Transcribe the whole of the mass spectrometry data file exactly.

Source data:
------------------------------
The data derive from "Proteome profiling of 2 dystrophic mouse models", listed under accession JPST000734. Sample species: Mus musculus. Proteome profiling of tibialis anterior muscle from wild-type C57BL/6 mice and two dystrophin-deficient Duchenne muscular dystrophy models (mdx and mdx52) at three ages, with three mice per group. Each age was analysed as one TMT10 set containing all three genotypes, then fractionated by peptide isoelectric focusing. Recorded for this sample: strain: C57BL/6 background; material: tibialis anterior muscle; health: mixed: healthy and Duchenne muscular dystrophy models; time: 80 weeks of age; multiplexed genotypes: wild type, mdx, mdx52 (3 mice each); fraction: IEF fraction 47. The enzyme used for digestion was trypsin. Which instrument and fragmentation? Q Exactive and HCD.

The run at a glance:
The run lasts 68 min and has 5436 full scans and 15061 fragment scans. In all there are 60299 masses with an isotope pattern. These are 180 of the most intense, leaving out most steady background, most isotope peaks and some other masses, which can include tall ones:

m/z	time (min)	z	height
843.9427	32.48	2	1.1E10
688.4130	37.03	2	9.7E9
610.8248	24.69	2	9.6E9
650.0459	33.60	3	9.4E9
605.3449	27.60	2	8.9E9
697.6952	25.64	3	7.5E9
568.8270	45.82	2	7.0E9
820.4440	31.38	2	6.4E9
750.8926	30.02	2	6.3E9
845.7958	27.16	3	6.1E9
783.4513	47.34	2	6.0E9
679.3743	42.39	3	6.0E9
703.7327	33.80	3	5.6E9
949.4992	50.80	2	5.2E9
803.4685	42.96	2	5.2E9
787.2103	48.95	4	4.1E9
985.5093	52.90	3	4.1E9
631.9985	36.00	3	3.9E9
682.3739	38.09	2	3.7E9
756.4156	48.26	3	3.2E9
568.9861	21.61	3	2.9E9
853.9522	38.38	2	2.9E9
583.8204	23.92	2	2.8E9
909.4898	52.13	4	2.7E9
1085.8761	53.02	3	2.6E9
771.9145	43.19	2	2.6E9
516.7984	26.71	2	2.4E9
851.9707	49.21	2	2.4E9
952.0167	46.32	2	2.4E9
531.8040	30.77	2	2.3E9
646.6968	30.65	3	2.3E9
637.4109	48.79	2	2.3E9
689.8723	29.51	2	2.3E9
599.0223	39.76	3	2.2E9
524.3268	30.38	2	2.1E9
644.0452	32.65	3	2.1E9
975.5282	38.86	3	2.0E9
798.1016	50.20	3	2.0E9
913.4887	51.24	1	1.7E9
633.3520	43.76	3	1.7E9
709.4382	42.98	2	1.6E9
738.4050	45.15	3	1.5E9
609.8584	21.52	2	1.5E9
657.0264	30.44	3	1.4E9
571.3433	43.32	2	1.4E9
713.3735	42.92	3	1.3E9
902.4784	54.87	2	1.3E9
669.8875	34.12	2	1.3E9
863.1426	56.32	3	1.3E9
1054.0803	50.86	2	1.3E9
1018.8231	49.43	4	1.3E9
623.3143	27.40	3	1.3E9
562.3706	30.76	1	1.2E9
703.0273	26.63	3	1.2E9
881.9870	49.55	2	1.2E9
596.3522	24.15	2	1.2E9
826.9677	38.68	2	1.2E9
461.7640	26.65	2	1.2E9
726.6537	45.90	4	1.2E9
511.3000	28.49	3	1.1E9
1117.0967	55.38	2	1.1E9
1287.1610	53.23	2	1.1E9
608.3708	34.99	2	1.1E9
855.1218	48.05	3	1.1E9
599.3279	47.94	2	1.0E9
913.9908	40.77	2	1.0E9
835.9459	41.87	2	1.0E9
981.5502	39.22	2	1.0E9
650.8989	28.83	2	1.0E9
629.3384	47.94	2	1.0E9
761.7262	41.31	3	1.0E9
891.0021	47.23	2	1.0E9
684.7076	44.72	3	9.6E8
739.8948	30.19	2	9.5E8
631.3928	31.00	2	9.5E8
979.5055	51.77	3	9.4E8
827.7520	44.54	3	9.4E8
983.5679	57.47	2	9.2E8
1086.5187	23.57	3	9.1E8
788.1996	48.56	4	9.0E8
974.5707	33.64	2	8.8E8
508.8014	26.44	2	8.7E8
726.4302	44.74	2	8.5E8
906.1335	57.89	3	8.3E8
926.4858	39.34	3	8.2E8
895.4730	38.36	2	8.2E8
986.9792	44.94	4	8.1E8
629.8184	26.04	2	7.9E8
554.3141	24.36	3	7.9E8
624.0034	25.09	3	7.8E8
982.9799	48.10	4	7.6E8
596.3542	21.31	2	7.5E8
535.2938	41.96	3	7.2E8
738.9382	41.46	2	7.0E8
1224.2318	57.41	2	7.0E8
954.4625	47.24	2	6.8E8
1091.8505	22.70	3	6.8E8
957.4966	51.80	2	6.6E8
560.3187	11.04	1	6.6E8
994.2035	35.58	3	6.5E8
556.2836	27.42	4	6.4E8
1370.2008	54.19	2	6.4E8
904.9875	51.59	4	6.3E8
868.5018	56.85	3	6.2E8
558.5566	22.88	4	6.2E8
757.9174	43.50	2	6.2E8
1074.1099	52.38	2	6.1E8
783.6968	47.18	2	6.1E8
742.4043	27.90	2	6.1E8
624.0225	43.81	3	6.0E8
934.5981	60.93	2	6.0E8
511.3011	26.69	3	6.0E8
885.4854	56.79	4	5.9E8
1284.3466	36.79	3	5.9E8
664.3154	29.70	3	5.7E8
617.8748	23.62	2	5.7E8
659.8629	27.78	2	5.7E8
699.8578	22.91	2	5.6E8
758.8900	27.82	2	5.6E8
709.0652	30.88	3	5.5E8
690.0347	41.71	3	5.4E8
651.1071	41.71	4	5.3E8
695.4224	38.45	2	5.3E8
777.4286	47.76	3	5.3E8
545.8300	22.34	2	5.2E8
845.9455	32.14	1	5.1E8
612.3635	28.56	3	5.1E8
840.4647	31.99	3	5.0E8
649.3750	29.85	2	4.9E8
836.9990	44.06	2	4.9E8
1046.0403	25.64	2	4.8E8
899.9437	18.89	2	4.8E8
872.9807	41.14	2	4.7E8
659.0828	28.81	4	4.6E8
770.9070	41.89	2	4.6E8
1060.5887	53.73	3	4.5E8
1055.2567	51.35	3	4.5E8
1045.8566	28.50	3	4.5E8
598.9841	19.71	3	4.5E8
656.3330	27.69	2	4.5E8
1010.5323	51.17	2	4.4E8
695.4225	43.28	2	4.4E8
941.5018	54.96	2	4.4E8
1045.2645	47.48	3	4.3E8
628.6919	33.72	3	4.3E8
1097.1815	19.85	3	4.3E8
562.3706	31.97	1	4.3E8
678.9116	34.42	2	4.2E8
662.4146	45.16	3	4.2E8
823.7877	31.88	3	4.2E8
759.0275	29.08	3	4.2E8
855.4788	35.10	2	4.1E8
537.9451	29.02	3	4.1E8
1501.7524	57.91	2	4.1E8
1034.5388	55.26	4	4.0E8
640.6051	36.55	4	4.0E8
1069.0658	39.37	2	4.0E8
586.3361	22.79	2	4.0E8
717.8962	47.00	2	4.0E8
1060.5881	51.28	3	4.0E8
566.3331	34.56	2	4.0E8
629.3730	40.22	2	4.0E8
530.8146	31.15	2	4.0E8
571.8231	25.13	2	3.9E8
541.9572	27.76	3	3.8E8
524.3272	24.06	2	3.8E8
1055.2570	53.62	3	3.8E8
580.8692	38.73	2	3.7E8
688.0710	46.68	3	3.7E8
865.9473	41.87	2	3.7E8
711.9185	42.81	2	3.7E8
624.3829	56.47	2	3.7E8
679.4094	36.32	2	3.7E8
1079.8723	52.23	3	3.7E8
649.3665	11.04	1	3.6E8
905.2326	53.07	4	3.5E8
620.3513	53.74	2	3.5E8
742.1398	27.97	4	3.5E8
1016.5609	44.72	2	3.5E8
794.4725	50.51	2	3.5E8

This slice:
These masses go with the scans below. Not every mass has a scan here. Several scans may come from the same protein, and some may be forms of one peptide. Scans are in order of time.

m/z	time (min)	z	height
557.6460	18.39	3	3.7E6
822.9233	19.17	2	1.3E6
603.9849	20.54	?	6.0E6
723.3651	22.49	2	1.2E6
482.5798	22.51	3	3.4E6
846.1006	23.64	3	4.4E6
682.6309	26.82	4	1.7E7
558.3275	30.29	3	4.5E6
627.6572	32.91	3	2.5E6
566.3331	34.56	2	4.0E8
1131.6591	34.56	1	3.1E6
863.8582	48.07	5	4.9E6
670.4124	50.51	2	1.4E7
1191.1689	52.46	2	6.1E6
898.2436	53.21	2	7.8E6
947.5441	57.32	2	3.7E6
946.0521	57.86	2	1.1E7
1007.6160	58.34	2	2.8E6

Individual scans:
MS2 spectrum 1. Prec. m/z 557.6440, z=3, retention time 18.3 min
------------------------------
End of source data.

The data derive from "Proteome profiling of 2 dystrophic mouse models", listed under accession JPST000734. Sample species: Mus musculus. Proteome profiling of tibialis anterior muscle from wild-type C57BL/6 mice and two dystrophin-deficient Duchenne muscular dystrophy models (mdx and mdx52) at three ages, with three mice per group. Each age was analysed as one TMT10 set containing all three genotypes, then fractionated by peptide isoelectric focusing. Recorded for this sample: strain: C57BL/6 background; material: tibialis anterior muscle; health: mixed: healthy and Duchenne muscular dystrophy models; time: 80 weeks of age; multiplexed genotypes: wild type, mdx, mdx52 (3 mice each); fraction: IEF fraction 47. The enzyme used for digestion was trypsin. Which instrument and fragmentation? Q Exactive and HCD.

The run at a glance:
The run lasts 68 min and has 5436 full scans and 15061 fragment scans. In all there are 60299 masses with an isotope pattern. These are 180 of the most intense, leaving out most steady background, most isotope peaks and some other masses, which can include tall ones:

m/z	time (min)	z	height
843.9427	32.48	2	1.1E10
688.4130	37.03	2	9.7E9
610.8248	24.69	2	9.6E9
650.0459	33.60	3	9.4E9
605.3449	27.60	2	8.9E9
697.6952	25.64	3	7.5E9
568.8270	45.82	2	7.0E9
820.4440	31.38	2	6.4E9
750.8926	30.02	2	6.3E9
845.7958	27.16	3	6.1E9
783.4513	47.34	2	6.0E9
679.3743	42.39	3	6.0E9
703.7327	33.80	3	5.6E9
949.4992	50.80	2	5.2E9
803.4685	42.96	2	5.2E9
787.2103	48.95	4	4.1E9
985.5093	52.90	3	4.1E9
631.9985	36.00	3	3.9E9
682.3739	38.09	2	3.7E9
756.4156	48.26	3	3.2E9
568.9861	21.61	3	2.9E9
853.9522	38.38	2	2.9E9
583.8204	23.92	2	2.8E9
909.4898	52.13	4	2.7E9
1085.8761	53.02	3	2.6E9
771.9145	43.19	2	2.6E9
516.7984	26.71	2	2.4E9
851.9707	49.21	2	2.4E9
952.0167	46.32	2	2.4E9
531.8040	30.77	2	2.3E9
646.6968	30.65	3	2.3E9
637.4109	48.79	2	2.3E9
689.8723	29.51	2	2.3E9
599.0223	39.76	3	2.2E9
524.3268	30.38	2	2.1E9
644.0452	32.65	3	2.1E9
975.5282	38.86	3	2.0E9
798.1016	50.20	3	2.0E9
913.4887	51.24	1	1.7E9
633.3520	43.76	3	1.7E9
709.4382	42.98	2	1.6E9
738.4050	45.15	3	1.5E9
609.8584	21.52	2	1.5E9
657.0264	30.44	3	1.4E9
571.3433	43.32	2	1.4E9
713.3735	42.92	3	1.3E9
902.4784	54.87	2	1.3E9
669.8875	34.12	2	1.3E9
863.1426	56.32	3	1.3E9
1054.0803	50.86	2	1.3E9
1018.8231	49.43	4	1.3E9
623.3143	27.40	3	1.3E9
562.3706	30.76	1	1.2E9
703.0273	26.63	3	1.2E9
881.9870	49.55	2	1.2E9
596.3522	24.15	2	1.2E9
826.9677	38.68	2	1.2E9
461.7640	26.65	2	1.2E9
726.6537	45.90	4	1.2E9
511.3000	28.49	3	1.1E9
1117.0967	55.38	2	1.1E9
1287.1610	53.23	2	1.1E9
608.3708	34.99	2	1.1E9
855.1218	48.05	3	1.1E9
599.3279	47.94	2	1.0E9
913.9908	40.77	2	1.0E9
835.9459	41.87	2	1.0E9
981.5502	39.22	2	1.0E9
650.8989	28.83	2	1.0E9
629.3384	47.94	2	1.0E9
761.7262	41.31	3	1.0E9
891.0021	47.23	2	1.0E9
684.7076	44.72	3	9.6E8
739.8948	30.19	2	9.5E8
631.3928	31.00	2	9.5E8
979.5055	51.77	3	9.4E8
827.7520	44.54	3	9.4E8
983.5679	57.47	2	9.2E8
1086.5187	23.57	3	9.1E8
788.1996	48.56	4	9.0E8
974.5707	33.64	2	8.8E8
508.8014	26.44	2	8.7E8
726.4302	44.74	2	8.5E8
906.1335	57.89	3	8.3E8
926.4858	39.34	3	8.2E8
895.4730	38.36	2	8.2E8
986.9792	44.94	4	8.1E8
629.8184	26.04	2	7.9E8
554.3141	24.36	3	7.9E8
624.0034	25.09	3	7.8E8
982.9799	48.10	4	7.6E8
596.3542	21.31	2	7.5E8
535.2938	41.96	3	7.2E8
738.9382	41.46	2	7.0E8
1224.2318	57.41	2	7.0E8
954.4625	47.24	2	6.8E8
1091.8505	22.70	3	6.8E8
957.4966	51.80	2	6.6E8
560.3187	11.04	1	6.6E8
994.2035	35.58	3	6.5E8
556.2836	27.42	4	6.4E8
1370.2008	54.19	2	6.4E8
904.9875	51.59	4	6.3E8
868.5018	56.85	3	6.2E8
558.5566	22.88	4	6.2E8
757.9174	43.50	2	6.2E8
1074.1099	52.38	2	6.1E8
783.6968	47.18	2	6.1E8
742.4043	27.90	2	6.1E8
624.0225	43.81	3	6.0E8
934.5981	60.93	2	6.0E8
511.3011	26.69	3	6.0E8
885.4854	56.79	4	5.9E8
1284.3466	36.79	3	5.9E8
664.3154	29.70	3	5.7E8
617.8748	23.62	2	5.7E8
659.8629	27.78	2	5.7E8
699.8578	22.91	2	5.6E8
758.8900	27.82	2	5.6E8
709.0652	30.88	3	5.5E8
690.0347	41.71	3	5.4E8
651.1071	41.71	4	5.3E8
695.4224	38.45	2	5.3E8
777.4286	47.76	3	5.3E8
545.8300	22.34	2	5.2E8
845.9455	32.14	1	5.1E8
612.3635	28.56	3	5.1E8
840.4647	31.99	3	5.0E8
649.3750	29.85	2	4.9E8
836.9990	44.06	2	4.9E8
1046.0403	25.64	2	4.8E8
899.9437	18.89	2	4.8E8
872.9807	41.14	2	4.7E8
659.0828	28.81	4	4.6E8
770.9070	41.89	2	4.6E8
1060.5887	53.73	3	4.5E8
1055.2567	51.35	3	4.5E8
1045.8566	28.50	3	4.5E8
598.9841	19.71	3	4.5E8
656.3330	27.69	2	4.5E8
1010.5323	51.17	2	4.4E8
695.4225	43.28	2	4.4E8
941.5018	54.96	2	4.4E8
1045.2645	47.48	3	4.3E8
628.6919	33.72	3	4.3E8
1097.1815	19.85	3	4.3E8
562.3706	31.97	1	4.3E8
678.9116	34.42	2	4.2E8
662.4146	45.16	3	4.2E8
823.7877	31.88	3	4.2E8
759.0275	29.08	3	4.2E8
855.4788	35.10	2	4.1E8
537.9451	29.02	3	4.1E8
1501.7524	57.91	2	4.1E8
1034.5388	55.26	4	4.0E8
640.6051	36.55	4	4.0E8
1069.0658	39.37	2	4.0E8
586.3361	22.79	2	4.0E8
717.8962	47.00	2	4.0E8
1060.5881	51.28	3	4.0E8
566.3331	34.56	2	4.0E8
629.3730	40.22	2	4.0E8
530.8146	31.15	2	4.0E8
571.8231	25.13	2	3.9E8
541.9572	27.76	3	3.8E8
524.3272	24.06	2	3.8E8
1055.2570	53.62	3	3.8E8
580.8692	38.73	2	3.7E8
688.0710	46.68	3	3.7E8
865.9473	41.87	2	3.7E8
711.9185	42.81	2	3.7E8
624.3829	56.47	2	3.7E8
679.4094	36.32	2	3.7E8
1079.8723	52.23	3	3.7E8
649.3665	11.04	1	3.6E8
905.2326	53.07	4	3.5E8
620.3513	53.74	2	3.5E8
742.1398	27.97	4	3.5E8
1016.5609	44.72	2	3.5E8
794.4725	50.51	2	3.5E8

This slice:
These masses go with the scans below. Not every mass has a scan here. Several scans may come from the same protein, and some may be forms of one peptide. Scans are in order of time.

m/z	time (min)	z	height
557.6460	18.39	3	3.7E6
822.9233	19.17	2	1.3E6
603.9849	20.54	?	6.0E6
723.3651	22.49	2	1.2E6
482.5798	22.51	3	3.4E6
846.1006	23.64	3	4.4E6
682.6309	26.82	4	1.7E7
558.3275	30.29	3	4.5E6
627.6572	32.91	3	2.5E6
566.3331	34.56	2	4.0E8
1131.6591	34.56	1	3.1E6
863.8582	48.07	5	4.9E6
670.4124	50.51	2	1.4E7
1191.1689	52.46	2	6.1E6
898.2436	53.21	2	7.8E6
947.5441	57.32	2	3.7E6
946.0521	57.86	2	1.1E7
1007.6160	58.34	2	2.8E6

Individual scans:
MS2 spectrum 1. Prec. m/z 557.6440, z=3, retention time 18.3 min